We cannot deny that things are currently in a state flux, or perhaps even disarray across the sector, not just in Australia but across the globe. The uncertainty surrounding COVID-19 has infected all facets of life and has made work within the academy incredibly difficult – for those at all career stages. The aim of this panel is to provide strategies for ADSA members on coping with and surviving this difficult period. The panelists will each offer some ideas and suggestions from their different positions and perspectives but the main aim is to provide plenty of time to listen to the very real concerns of members and to provide – where possible – solutions and support in response. As an organisation ADSA has always been collegial and supportive and this panel seeks to mobilise this collegiality for the common good of conference attendees.
Helena Grehan is Dean of Research for Arts, Business, Law, IT and Social Sciences at Murdoch University. She has published widely on performance studies and creative arts more broadly. Her current work focusses on listening as both a political and ethical act both within and beyond the borders of the performance space. She is a member of AusStage, a founding member of the Digitisation Centre of WA and is the Deputy Editor of Performance Research.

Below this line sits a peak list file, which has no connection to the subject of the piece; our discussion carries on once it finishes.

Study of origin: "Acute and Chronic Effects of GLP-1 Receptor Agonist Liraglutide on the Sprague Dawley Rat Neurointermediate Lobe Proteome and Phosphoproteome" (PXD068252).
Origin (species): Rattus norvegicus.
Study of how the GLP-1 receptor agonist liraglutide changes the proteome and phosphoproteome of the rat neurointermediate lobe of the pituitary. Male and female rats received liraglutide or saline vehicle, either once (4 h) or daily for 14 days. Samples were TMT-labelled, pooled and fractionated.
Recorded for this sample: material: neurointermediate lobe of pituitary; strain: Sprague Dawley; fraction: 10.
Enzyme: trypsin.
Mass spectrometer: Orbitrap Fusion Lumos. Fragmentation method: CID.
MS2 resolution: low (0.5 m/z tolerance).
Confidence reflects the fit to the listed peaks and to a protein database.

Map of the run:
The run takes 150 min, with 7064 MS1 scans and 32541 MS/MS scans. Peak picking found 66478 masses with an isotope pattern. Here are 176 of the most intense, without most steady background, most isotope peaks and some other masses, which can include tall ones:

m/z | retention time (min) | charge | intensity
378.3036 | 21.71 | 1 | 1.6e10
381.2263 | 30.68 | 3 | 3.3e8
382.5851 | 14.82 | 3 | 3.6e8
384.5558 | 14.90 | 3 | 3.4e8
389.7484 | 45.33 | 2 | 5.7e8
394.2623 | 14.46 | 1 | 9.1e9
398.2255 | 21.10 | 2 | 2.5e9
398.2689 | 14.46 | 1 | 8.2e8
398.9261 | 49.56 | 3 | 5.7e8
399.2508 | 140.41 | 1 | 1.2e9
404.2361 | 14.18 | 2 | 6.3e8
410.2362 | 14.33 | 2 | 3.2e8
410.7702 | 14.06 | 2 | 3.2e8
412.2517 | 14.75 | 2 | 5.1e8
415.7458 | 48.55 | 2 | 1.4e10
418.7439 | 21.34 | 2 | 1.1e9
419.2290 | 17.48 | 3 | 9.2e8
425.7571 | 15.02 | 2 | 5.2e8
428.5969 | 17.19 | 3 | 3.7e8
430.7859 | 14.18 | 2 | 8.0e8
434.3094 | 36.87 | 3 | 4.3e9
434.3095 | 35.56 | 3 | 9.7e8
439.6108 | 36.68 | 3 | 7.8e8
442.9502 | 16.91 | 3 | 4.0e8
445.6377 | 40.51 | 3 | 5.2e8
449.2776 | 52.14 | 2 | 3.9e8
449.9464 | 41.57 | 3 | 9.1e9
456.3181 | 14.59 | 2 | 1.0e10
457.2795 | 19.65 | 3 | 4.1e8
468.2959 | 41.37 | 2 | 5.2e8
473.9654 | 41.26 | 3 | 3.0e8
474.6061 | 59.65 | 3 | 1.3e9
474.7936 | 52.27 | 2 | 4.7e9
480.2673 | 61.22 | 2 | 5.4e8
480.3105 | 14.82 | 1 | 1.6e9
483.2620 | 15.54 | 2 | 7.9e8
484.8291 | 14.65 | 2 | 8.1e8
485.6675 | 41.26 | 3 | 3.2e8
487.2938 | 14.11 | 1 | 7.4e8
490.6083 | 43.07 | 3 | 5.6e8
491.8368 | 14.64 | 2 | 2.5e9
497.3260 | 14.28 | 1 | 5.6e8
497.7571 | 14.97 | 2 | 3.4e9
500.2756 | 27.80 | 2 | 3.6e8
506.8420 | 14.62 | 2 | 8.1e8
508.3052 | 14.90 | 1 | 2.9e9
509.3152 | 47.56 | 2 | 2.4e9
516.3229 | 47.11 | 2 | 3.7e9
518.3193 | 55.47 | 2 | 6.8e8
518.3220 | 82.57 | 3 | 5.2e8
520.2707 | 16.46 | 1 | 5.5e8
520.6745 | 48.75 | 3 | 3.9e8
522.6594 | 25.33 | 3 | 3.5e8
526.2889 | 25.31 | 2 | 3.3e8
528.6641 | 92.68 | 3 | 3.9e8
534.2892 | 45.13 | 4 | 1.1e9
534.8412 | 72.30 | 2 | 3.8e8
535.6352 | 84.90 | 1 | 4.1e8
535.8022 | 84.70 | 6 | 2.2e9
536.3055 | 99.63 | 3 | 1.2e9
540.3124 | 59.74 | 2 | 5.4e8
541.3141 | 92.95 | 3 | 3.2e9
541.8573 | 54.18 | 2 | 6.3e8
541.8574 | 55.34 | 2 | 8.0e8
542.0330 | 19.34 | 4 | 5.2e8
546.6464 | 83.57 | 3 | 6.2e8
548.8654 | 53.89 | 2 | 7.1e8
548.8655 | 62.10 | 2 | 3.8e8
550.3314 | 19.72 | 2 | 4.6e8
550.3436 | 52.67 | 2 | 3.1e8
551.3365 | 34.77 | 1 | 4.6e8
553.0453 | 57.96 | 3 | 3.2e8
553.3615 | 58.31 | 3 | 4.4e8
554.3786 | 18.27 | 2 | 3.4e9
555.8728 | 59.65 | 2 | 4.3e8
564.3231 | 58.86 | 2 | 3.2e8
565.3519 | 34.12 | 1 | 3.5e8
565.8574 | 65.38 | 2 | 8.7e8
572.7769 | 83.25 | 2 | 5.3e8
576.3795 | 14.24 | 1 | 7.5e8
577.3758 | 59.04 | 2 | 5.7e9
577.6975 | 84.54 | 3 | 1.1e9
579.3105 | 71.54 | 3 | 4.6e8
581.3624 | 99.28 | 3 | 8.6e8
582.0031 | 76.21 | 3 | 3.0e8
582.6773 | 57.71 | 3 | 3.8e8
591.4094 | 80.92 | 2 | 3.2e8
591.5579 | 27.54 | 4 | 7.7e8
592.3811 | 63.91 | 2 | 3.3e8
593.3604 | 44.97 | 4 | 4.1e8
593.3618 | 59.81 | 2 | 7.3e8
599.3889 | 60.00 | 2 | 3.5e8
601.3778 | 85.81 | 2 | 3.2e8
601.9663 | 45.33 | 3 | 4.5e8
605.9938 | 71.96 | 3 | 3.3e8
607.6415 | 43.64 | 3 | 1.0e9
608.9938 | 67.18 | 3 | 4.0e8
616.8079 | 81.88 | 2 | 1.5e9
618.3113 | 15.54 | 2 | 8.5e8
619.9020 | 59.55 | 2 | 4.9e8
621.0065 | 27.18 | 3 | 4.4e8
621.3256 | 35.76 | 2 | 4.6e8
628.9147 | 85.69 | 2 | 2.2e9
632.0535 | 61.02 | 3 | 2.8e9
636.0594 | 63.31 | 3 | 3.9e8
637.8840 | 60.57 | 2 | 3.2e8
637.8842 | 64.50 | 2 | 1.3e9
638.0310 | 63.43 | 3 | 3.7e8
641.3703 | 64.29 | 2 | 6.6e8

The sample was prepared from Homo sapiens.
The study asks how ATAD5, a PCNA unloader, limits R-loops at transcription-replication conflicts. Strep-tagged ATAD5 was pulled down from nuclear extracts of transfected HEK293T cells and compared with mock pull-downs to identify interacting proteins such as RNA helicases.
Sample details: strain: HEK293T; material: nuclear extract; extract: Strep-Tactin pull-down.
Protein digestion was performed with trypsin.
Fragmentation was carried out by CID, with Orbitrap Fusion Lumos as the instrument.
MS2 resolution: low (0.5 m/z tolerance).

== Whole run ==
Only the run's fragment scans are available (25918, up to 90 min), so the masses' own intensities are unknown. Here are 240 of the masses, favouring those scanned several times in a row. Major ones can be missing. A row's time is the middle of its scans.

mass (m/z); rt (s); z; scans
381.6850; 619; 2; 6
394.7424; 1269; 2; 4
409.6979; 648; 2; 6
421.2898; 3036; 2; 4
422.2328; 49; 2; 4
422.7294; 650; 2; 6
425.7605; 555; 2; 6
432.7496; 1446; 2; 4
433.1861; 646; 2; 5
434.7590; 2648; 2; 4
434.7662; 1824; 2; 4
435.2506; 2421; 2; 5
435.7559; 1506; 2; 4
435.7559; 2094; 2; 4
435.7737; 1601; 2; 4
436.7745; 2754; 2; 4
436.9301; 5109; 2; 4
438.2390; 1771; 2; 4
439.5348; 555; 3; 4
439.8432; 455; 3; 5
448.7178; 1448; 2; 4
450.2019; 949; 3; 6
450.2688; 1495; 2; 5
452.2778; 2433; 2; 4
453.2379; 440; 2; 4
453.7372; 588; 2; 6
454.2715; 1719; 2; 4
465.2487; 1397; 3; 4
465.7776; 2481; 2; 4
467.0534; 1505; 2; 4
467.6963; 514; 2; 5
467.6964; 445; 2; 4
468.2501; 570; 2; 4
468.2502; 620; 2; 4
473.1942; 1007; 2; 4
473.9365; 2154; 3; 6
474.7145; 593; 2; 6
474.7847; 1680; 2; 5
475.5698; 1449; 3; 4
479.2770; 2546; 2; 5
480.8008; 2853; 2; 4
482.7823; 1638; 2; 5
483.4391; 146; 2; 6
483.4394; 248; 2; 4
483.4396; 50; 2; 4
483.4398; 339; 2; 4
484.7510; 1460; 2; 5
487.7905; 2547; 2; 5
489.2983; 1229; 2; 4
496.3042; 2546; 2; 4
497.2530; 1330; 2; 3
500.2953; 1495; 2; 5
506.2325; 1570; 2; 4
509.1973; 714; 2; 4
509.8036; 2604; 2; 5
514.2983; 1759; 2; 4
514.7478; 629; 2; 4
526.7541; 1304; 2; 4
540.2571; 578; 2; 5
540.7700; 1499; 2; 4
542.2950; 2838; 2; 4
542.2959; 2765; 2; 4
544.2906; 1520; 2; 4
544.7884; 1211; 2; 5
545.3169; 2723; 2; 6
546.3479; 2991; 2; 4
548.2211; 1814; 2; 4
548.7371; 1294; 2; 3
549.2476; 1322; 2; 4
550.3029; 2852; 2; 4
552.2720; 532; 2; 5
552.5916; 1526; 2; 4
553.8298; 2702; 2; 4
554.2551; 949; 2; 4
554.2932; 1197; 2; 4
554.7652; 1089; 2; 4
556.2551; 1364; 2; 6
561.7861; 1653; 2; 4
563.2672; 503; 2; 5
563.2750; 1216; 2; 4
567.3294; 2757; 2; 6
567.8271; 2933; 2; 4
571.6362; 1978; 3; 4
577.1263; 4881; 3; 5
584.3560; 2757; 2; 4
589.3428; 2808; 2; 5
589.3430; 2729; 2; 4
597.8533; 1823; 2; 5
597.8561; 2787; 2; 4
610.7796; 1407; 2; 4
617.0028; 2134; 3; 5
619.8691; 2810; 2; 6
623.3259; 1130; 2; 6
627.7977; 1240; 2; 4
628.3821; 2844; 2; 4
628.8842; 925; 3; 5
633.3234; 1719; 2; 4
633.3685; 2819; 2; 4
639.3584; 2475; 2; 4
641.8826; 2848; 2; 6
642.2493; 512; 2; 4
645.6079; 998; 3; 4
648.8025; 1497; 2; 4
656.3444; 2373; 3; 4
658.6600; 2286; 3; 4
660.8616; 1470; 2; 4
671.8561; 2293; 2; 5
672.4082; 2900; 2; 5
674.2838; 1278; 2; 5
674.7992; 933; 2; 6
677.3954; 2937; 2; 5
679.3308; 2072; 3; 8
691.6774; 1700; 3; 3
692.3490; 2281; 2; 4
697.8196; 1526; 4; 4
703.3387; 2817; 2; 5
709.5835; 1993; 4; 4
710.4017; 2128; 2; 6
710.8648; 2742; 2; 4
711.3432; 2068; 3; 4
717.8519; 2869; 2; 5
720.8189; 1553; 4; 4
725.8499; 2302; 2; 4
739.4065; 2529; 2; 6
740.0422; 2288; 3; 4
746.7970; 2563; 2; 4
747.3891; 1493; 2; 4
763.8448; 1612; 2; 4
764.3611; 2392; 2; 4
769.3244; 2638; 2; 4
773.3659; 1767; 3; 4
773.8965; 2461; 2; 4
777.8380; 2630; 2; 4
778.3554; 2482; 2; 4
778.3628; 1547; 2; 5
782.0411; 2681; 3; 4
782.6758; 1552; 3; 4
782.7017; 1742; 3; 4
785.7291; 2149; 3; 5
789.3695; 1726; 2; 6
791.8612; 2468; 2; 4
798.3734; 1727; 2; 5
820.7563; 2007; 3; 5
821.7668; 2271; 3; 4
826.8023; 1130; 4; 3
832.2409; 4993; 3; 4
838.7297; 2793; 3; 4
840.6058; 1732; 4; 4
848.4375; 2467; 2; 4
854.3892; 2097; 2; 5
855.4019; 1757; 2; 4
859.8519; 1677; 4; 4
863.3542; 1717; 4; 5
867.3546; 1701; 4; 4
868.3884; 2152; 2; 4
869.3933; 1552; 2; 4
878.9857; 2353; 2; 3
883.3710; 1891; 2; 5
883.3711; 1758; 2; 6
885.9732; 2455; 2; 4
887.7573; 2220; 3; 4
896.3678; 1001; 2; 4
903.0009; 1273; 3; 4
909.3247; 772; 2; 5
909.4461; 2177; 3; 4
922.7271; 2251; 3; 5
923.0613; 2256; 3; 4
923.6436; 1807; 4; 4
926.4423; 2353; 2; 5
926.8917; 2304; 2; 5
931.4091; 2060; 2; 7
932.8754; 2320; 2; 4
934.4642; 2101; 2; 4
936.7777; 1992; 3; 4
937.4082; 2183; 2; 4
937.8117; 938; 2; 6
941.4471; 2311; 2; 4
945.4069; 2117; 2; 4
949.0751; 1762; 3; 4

Oscar Tantoco Serquiña Jr. is a PhD candidate in Theatre Studies at the University of Melbourne, where he is working on a dissertation that explores sites of speech study, training, and performance in the Philippines from the 20th to the 21st centuries. He is also a faculty member in the Department of Speech Communication and Theatre Arts at the University of the Philippines. His essays have appeared in Theatre Research International, Humanities Diliman, Kritika Kultura, the Philippine Political Science Journal, and the Philippine Humanities Review.
Joanne Tompkins has just completed a three-year term as Executive Director for Humanities and Creative Arts at the Australian Research Council. She has returned to the University of Queensland where she is a professor of theatre. She has published widely on theatre. Her recent work visualises theatres that no longer exist. She is a founding member of AusStage, and is Chair of its Management Committee.
Dr Asher Warren is a Lecturer in Theatre at the University of Tasmania. His research explores intermedial, networked, participatory and collaborative practices, and the sites of contemporary artistic practice. He is a member of Performance Studies international, the IFTR intermediality working group, ADSA, and currently sits on the PSi Future Advisory Board.